Though tied to medical charlatanism, leeches have an authentic place in contemporary surgery to restore amputated body parts. In such cases, microsurgeons can reconnect arteries relatively easily, but veins have thin walls and are reattached with more difficulty. Here leeches enter the scene by serving as provisional substitutes for blood vessels, drawing off excess blood, and offering a less destructive approach until the venous capillaries grow back. One of the first such notable uses was in 1985 when a dog bit off the ear of a five-year-old. Attempts to reattach were not successful, a small blood clot formed, and anti-clotting agents were to no avail until Joseph Upton, a Harvard physician, attached two leeches and “the ear perked up right away.”

The anterior and posterior suckers of the European Medicinal Leech is clearly visible in this image. Source

Leeches attach to their hosts by means of two suckers, the posterior for attachment and mobility, while the anterior has three jaws consisting of about a hundred sharp teeth to cut into the skin. During this time, it can ingest within 20 to 45 minutes as much as a tablespoon of blood, and its body size may enlarge to eight to eleven times its original, possibly exceeding ten times its own weight. After dining, the leech will simply release itself and fall off, but the Y-shaped puncture they caused may continue to bleed from six to ten hours or more, sometimes causing a loss of as much as 100 mL in a single extraction. The continued bleeding is caused by the chemical hirudin, a potent anticoagulant found in leech saliva and injected through the skin during the bite. It keeps the blood flowing, preventing or breaking up clots and improving circulation, thus avoiding tissue death. If leeches need to be removed, this can be done by applying alcohol, acid such as a vinegar, or by exposing them to a flame rather than pulling in haste, which may result in leaving their jaw in the patient. At the end of a session, a desiccating fluid can then be poured on the leech to kill it off since for hygienic reasons it cannot be reused on another person.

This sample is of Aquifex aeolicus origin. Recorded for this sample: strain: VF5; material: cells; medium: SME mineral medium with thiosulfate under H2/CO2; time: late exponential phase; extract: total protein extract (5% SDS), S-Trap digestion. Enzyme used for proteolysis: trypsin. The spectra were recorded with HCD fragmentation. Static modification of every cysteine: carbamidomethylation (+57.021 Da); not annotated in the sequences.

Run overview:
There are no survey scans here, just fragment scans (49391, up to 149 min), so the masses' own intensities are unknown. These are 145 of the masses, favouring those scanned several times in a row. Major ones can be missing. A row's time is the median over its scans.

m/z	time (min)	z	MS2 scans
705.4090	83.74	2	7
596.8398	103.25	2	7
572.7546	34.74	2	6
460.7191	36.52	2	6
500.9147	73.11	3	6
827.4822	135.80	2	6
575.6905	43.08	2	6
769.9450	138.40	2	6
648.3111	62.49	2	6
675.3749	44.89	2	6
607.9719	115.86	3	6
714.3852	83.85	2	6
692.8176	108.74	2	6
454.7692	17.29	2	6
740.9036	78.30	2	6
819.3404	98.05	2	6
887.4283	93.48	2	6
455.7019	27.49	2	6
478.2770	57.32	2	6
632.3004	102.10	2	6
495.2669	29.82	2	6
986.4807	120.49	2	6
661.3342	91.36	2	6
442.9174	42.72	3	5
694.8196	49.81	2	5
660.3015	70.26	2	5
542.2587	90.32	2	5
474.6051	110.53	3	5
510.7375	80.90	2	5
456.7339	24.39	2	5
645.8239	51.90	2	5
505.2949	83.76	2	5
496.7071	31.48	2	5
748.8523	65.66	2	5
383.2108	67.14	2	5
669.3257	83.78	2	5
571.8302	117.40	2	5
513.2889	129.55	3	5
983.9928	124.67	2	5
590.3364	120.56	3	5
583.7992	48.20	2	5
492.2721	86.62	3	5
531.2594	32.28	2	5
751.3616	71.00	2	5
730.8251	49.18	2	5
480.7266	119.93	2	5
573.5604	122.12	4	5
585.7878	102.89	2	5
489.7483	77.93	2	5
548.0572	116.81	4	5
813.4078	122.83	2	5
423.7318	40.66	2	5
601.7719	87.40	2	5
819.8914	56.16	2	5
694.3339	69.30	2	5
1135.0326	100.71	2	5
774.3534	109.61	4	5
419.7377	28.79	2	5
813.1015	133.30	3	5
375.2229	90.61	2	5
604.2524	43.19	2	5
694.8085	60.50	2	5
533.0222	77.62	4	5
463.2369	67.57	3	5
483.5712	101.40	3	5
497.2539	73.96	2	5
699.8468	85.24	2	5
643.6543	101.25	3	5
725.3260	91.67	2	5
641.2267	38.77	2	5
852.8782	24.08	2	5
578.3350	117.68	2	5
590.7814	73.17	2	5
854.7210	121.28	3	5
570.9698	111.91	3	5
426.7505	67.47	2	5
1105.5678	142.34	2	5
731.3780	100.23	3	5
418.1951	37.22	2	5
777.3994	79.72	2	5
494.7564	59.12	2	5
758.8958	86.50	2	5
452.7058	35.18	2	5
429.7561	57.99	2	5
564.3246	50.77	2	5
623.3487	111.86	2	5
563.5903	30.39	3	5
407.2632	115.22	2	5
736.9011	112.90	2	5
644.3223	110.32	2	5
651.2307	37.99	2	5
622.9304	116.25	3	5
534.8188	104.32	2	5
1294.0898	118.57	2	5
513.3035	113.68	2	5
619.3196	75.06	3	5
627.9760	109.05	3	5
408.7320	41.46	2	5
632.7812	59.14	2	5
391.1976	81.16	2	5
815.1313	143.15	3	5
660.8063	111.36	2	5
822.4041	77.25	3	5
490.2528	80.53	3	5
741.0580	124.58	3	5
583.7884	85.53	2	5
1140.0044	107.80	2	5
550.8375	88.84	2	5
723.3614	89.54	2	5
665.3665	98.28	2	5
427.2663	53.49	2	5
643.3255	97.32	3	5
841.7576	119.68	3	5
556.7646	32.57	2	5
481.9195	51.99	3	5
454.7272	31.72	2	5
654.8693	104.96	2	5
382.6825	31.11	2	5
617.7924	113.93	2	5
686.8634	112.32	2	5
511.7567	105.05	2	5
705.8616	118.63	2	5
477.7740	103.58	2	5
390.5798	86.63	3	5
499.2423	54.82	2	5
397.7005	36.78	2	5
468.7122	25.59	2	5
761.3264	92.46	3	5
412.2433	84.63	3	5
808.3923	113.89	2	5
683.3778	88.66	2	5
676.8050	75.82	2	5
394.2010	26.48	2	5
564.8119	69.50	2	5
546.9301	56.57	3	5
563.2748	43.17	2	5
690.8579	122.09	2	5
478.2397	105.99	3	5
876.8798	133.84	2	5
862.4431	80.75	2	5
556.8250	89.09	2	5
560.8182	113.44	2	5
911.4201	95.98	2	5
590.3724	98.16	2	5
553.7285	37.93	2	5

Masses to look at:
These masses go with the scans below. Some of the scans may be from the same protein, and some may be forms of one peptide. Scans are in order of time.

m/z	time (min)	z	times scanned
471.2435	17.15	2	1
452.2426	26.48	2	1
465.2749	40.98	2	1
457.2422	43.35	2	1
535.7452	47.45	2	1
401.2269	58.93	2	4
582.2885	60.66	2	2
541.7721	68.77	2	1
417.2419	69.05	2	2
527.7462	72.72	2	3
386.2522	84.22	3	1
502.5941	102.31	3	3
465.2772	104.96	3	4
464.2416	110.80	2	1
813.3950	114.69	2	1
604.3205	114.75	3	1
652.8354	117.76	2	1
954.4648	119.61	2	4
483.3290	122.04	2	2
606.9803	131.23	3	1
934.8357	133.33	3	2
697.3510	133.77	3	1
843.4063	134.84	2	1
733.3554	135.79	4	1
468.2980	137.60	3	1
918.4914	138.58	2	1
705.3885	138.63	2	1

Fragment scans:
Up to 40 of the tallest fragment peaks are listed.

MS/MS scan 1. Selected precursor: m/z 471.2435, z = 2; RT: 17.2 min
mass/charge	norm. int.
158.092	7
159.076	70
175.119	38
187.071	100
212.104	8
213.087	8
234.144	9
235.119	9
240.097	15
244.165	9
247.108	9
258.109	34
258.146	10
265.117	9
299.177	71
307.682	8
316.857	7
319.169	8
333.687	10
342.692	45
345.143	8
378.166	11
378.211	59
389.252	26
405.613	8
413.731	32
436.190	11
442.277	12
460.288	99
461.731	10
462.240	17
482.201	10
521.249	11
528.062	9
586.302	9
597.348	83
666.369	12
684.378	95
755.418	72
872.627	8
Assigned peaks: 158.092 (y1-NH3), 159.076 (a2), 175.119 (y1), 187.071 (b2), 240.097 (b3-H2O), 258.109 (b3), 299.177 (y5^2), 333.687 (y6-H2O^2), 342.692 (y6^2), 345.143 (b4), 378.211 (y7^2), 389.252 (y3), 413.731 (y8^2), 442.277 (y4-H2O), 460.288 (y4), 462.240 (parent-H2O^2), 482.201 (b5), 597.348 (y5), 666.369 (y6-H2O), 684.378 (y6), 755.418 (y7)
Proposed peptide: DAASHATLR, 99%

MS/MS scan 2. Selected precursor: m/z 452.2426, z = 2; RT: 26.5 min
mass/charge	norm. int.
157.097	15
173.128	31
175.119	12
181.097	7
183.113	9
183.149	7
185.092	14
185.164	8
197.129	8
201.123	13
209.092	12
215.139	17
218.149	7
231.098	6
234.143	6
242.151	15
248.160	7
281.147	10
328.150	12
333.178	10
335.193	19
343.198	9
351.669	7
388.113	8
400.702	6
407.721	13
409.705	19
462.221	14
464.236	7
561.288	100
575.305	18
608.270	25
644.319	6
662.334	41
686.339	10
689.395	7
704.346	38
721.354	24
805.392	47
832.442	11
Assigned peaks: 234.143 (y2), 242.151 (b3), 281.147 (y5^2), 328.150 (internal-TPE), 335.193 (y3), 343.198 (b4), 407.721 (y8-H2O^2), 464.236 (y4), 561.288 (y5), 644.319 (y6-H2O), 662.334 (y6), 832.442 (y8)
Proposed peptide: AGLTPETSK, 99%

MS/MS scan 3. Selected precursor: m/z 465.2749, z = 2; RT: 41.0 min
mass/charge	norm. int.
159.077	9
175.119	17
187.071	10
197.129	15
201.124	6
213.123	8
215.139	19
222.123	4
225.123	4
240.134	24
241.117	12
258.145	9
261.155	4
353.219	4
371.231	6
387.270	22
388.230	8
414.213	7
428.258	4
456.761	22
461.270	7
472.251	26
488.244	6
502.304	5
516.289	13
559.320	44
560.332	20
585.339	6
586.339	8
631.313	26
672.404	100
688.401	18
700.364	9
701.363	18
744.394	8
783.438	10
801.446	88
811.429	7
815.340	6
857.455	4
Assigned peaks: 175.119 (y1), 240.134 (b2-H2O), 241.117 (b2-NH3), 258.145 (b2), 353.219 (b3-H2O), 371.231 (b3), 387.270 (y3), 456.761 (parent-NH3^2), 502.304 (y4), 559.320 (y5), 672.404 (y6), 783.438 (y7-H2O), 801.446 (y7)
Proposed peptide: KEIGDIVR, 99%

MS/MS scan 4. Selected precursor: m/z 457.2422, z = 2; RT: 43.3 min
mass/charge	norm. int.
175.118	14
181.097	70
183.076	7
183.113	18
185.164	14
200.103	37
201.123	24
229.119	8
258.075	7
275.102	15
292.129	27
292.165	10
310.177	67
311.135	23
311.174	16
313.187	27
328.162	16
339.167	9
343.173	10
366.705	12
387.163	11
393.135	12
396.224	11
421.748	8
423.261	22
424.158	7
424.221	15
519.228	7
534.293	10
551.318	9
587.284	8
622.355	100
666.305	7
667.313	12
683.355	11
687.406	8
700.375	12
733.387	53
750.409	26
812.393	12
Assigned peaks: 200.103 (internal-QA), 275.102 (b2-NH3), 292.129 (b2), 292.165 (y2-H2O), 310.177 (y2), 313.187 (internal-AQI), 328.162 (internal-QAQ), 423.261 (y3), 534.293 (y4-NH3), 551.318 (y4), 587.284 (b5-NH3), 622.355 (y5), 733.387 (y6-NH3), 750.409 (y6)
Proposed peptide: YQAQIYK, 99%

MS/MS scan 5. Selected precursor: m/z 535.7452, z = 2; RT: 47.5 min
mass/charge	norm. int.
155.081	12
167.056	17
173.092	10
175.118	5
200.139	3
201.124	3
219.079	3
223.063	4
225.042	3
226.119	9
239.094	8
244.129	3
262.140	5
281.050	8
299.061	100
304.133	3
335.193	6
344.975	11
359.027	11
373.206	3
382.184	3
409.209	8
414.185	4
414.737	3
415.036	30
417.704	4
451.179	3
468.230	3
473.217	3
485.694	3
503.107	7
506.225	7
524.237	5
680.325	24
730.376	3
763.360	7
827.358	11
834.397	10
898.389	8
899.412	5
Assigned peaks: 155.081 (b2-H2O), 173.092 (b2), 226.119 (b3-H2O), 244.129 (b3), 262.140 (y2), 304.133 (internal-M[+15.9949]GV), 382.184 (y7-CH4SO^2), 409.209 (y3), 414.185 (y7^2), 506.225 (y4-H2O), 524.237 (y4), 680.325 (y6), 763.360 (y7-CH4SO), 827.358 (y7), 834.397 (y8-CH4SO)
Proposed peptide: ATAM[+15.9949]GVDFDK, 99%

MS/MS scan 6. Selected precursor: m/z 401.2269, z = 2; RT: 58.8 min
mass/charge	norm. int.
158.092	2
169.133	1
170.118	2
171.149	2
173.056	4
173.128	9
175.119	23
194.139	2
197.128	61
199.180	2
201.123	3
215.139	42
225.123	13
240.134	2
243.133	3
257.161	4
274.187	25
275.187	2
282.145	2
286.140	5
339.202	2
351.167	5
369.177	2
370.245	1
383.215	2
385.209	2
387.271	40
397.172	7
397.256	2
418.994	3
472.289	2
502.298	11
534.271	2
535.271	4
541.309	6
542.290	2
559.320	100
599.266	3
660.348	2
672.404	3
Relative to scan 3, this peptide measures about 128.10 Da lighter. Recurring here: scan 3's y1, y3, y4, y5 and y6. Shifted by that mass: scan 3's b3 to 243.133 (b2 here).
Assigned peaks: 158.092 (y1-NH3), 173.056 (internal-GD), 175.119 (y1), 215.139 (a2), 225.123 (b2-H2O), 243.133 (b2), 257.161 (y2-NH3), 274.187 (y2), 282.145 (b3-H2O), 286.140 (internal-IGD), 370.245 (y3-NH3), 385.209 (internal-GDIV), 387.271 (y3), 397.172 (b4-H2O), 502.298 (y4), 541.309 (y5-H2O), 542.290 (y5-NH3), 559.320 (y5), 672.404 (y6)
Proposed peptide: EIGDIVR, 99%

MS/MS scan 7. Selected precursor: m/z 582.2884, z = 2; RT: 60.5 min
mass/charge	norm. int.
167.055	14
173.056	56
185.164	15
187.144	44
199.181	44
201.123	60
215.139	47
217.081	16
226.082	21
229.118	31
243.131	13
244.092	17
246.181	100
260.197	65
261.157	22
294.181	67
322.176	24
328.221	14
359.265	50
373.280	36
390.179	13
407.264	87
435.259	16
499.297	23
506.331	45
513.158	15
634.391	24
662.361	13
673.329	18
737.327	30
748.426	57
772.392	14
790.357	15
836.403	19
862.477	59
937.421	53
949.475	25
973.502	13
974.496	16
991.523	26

Exemplifying the uses in reconstructive or cosmetic surgery, a woman in November 2017 developed a swelling on the tip of her nose after rhinoplasty, and leeches gained acclaim for removing the congested blood. Leech therapy itself has few side effects, but bacterial infection may occur with the predominant microbial species found in leech gut, Aeromanas hydrophilia, used to digest the ingested blood. Itching, weal formations, and blisters uncommonly occur, and antibiotics are sometimes given prophylactically before their use. In general, these small creatures remain a useful adjunct in the fields of medicine and surgery—a remarkable asset known to the field of medicine. They make you think of medieval medicine but they have “evolved to do a specific job and are good at it.”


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MERYL C. SIGATON is an aspiring author and senior high school student in the City of Silay, Philippines. Previous and current editor-in-chief of her school publication, she aims to pursue a psychology course in her college studies. She embraces literature and the arts through drawing, painting, and photography.

Submitted for the 2019–2020 Blood Writing Contest

Winter 2020